By Eric Elezuo
Evidence available to the Boss suggests that the son of Chief MKO Abiola, Mr. Kola Abiola, had made a legal presentation which made the conferment of the GCFR honours on the presumed winner of the June 12 1993 Presidential Election possible.
In the legal presentation, titled Post Humous Conferment of Honours, which formed the rightful opinion, it was noted that:
“We advise that honours under the national Act (1964) (The Act) can be confered post humously. The Act itself does not explicitly with whether or not national honours can be conferred post humously, but the law is that that which is not explicitly excluded. Ojo Bolarinwa Theophilus vs Federal Republice (2012) LPPLR 9846 CA. This means that the post humous award of national honours is permitted under the Act.”
The letter further clarified that “A regulation made pursuase to the Act suggest that an award is conferred when the intended awardee “receives from the President at an investiture, “insignia” and the “instrument”, LN 67 of 1964 cl.3 (2) however, Mr. President is fully empowered to “dispense with” all of these requirement. LN 67 of 1964 cl.3 (3).”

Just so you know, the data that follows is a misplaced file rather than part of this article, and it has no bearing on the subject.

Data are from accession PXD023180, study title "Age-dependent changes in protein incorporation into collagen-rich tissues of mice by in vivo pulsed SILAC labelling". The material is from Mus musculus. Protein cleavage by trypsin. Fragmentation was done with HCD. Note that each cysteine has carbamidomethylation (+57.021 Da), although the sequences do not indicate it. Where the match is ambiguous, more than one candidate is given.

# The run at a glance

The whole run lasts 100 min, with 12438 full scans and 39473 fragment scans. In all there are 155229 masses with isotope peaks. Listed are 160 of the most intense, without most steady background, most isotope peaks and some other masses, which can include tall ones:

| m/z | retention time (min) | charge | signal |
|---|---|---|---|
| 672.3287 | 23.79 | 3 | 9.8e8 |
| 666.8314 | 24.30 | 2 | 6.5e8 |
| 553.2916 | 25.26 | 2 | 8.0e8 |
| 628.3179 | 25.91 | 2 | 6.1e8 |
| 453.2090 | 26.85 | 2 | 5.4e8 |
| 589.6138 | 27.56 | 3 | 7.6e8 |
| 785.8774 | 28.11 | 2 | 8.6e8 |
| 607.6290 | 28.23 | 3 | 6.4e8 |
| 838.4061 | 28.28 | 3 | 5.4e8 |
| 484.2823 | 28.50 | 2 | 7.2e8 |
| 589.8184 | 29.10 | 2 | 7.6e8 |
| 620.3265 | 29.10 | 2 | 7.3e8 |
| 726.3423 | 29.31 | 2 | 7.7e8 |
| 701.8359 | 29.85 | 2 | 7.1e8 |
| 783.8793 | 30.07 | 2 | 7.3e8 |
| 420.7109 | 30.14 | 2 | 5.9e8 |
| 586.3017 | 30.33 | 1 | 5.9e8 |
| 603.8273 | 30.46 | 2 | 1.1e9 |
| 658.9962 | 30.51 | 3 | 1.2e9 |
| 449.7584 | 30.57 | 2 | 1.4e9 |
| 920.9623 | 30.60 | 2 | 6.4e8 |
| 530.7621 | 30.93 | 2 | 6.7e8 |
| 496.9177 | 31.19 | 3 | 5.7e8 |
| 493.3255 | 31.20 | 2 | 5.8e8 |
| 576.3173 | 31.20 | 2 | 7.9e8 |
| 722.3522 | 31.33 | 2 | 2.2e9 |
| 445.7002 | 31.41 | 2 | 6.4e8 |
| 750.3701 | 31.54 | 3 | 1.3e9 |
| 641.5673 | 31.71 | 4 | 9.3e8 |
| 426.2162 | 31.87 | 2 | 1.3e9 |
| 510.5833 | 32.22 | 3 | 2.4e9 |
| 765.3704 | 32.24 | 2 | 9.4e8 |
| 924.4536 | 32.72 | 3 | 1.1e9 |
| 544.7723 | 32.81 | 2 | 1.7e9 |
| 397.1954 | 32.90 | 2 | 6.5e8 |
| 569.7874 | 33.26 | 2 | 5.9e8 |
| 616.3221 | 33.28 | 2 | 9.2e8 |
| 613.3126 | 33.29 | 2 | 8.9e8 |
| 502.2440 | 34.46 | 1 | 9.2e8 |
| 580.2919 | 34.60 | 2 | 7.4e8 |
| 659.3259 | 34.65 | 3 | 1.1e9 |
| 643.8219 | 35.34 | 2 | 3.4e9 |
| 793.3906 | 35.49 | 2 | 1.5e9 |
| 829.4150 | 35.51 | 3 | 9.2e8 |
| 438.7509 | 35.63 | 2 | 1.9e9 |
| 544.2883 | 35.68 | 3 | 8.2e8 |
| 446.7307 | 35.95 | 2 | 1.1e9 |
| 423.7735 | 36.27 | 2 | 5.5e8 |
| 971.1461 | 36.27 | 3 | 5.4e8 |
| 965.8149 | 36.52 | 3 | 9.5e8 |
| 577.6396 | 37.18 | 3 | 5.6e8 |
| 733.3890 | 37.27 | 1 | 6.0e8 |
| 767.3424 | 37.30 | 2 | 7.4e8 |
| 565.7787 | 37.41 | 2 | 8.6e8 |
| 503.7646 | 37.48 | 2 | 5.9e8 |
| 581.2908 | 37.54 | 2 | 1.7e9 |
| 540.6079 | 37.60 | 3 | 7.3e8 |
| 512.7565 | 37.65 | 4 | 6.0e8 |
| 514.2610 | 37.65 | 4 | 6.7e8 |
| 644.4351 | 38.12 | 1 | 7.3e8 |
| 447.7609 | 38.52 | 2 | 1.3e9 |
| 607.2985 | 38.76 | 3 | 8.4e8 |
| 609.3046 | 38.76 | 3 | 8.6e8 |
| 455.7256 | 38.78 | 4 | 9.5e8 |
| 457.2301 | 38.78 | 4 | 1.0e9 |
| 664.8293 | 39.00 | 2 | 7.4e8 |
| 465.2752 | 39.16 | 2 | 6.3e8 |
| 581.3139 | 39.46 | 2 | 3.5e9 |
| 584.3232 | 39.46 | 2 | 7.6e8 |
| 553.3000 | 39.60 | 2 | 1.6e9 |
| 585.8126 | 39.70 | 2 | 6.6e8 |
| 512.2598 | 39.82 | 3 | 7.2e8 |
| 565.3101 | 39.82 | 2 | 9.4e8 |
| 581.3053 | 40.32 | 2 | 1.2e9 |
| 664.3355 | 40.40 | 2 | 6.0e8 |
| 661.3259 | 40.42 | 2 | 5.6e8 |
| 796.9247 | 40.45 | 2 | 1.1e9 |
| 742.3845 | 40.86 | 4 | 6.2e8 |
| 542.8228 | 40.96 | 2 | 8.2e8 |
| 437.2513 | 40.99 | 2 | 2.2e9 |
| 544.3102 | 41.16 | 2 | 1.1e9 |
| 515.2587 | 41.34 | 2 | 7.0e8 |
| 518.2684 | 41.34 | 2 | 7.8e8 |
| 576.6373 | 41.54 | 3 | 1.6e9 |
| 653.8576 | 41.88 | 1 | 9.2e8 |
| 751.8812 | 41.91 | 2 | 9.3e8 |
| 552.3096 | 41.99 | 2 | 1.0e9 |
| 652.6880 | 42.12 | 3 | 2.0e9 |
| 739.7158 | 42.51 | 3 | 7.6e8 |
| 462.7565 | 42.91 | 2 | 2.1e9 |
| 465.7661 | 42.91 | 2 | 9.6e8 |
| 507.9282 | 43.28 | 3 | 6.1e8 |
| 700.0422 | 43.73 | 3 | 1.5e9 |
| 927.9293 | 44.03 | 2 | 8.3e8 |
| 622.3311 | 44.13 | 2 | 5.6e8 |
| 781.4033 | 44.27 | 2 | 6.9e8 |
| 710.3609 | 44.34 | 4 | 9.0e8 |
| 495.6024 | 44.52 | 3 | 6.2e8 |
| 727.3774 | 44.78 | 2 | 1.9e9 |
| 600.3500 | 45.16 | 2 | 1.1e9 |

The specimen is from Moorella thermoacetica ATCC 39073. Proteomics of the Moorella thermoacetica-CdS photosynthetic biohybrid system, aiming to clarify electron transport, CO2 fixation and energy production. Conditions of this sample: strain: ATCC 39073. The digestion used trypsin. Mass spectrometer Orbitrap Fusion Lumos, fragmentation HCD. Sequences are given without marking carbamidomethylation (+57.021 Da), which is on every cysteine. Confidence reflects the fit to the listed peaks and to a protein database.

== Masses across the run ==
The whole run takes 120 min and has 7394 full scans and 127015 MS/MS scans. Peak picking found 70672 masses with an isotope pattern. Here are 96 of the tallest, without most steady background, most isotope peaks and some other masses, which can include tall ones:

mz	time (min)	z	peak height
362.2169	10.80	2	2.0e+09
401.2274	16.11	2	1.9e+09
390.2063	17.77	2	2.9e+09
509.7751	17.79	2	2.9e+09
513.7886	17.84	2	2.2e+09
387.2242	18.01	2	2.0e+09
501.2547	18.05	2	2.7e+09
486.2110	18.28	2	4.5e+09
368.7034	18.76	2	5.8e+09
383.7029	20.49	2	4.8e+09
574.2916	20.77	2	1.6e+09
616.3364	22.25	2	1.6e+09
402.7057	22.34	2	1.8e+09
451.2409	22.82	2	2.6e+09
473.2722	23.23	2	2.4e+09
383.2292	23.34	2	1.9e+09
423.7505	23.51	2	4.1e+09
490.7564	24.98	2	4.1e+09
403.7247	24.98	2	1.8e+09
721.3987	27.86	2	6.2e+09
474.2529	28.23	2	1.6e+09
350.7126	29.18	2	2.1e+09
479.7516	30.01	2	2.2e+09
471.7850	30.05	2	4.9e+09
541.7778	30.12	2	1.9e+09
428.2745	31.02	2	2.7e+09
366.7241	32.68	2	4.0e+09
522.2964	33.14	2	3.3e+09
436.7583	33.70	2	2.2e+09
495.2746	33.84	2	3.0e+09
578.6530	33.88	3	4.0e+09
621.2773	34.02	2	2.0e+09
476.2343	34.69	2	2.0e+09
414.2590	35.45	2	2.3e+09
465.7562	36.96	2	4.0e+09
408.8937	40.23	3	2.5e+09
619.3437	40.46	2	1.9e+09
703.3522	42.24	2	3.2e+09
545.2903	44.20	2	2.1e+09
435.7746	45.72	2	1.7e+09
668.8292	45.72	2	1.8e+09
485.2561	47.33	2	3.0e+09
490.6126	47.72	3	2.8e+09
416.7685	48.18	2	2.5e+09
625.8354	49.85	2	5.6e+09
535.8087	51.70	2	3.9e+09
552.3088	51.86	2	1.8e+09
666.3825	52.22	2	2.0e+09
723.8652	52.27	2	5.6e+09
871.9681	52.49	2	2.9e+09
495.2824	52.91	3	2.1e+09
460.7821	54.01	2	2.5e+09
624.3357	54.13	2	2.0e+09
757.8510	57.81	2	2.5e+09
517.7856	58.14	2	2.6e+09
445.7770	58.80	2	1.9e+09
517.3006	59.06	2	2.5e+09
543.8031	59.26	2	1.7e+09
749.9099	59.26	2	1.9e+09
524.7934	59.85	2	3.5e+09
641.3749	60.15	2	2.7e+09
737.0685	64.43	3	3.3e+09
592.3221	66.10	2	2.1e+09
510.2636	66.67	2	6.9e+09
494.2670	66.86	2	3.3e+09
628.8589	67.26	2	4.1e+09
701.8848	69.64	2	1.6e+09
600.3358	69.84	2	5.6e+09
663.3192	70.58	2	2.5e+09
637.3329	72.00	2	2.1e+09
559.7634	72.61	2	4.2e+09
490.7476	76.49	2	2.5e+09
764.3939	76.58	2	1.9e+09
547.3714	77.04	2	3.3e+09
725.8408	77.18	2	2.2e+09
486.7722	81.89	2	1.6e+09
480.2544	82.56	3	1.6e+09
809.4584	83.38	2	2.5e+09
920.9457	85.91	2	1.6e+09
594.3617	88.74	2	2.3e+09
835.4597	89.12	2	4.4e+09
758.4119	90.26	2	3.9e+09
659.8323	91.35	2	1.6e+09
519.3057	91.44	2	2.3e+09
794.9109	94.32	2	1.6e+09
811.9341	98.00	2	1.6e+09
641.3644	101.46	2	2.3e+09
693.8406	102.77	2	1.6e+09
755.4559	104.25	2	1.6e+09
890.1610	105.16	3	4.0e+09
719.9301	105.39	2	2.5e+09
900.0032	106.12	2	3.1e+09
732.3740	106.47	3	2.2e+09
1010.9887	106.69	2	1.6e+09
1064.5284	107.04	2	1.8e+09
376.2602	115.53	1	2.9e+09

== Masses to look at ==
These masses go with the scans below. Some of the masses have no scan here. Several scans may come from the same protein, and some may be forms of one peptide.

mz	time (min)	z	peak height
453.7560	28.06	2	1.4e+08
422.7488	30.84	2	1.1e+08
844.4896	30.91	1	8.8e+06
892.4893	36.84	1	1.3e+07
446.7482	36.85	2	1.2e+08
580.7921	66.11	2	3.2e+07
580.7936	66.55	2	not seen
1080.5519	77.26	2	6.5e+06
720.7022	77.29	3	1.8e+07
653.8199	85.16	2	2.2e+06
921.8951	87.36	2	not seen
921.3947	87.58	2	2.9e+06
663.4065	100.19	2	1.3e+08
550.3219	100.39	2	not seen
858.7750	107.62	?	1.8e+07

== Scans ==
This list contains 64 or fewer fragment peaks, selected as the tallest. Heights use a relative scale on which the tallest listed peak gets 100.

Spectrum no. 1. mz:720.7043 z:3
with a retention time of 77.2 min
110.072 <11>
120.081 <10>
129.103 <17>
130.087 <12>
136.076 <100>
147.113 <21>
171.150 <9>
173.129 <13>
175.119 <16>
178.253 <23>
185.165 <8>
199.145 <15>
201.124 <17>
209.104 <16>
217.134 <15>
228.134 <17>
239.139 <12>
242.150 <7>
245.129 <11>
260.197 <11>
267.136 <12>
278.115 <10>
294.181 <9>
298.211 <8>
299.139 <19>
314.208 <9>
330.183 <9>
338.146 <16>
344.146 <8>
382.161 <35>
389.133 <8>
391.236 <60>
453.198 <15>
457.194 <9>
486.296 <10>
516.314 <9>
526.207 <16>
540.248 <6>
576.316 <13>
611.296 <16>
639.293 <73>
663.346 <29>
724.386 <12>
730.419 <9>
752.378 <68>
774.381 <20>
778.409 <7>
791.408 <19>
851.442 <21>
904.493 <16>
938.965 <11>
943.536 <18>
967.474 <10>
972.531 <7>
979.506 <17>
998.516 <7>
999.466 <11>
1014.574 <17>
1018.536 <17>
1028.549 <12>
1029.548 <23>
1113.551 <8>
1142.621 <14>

The document also made reference to Military Heads of State who had post homously conferred honours on deserving soldiers as well as civilian Presidents such as President Goodluck Jonathan who conferred honours of GCON reserved for Vice Presidents on deserving citizens.
“This clearly allows Mr President by “direction” to award national honours post humously, in absentia or even to person present at an investiture but receiving thereeither the insignia or an instrument of both. We therefore advise that honours under the Act can be conferred post humously.”
The letter concluded that the power to confer honours irrespective of the degree lies with the President.
“The power to award national honours post humously is in Mr. President’s hands.”
It is therefore, not out of place for President Buhari to have awarded Chief MKO Abiola a post humous honours.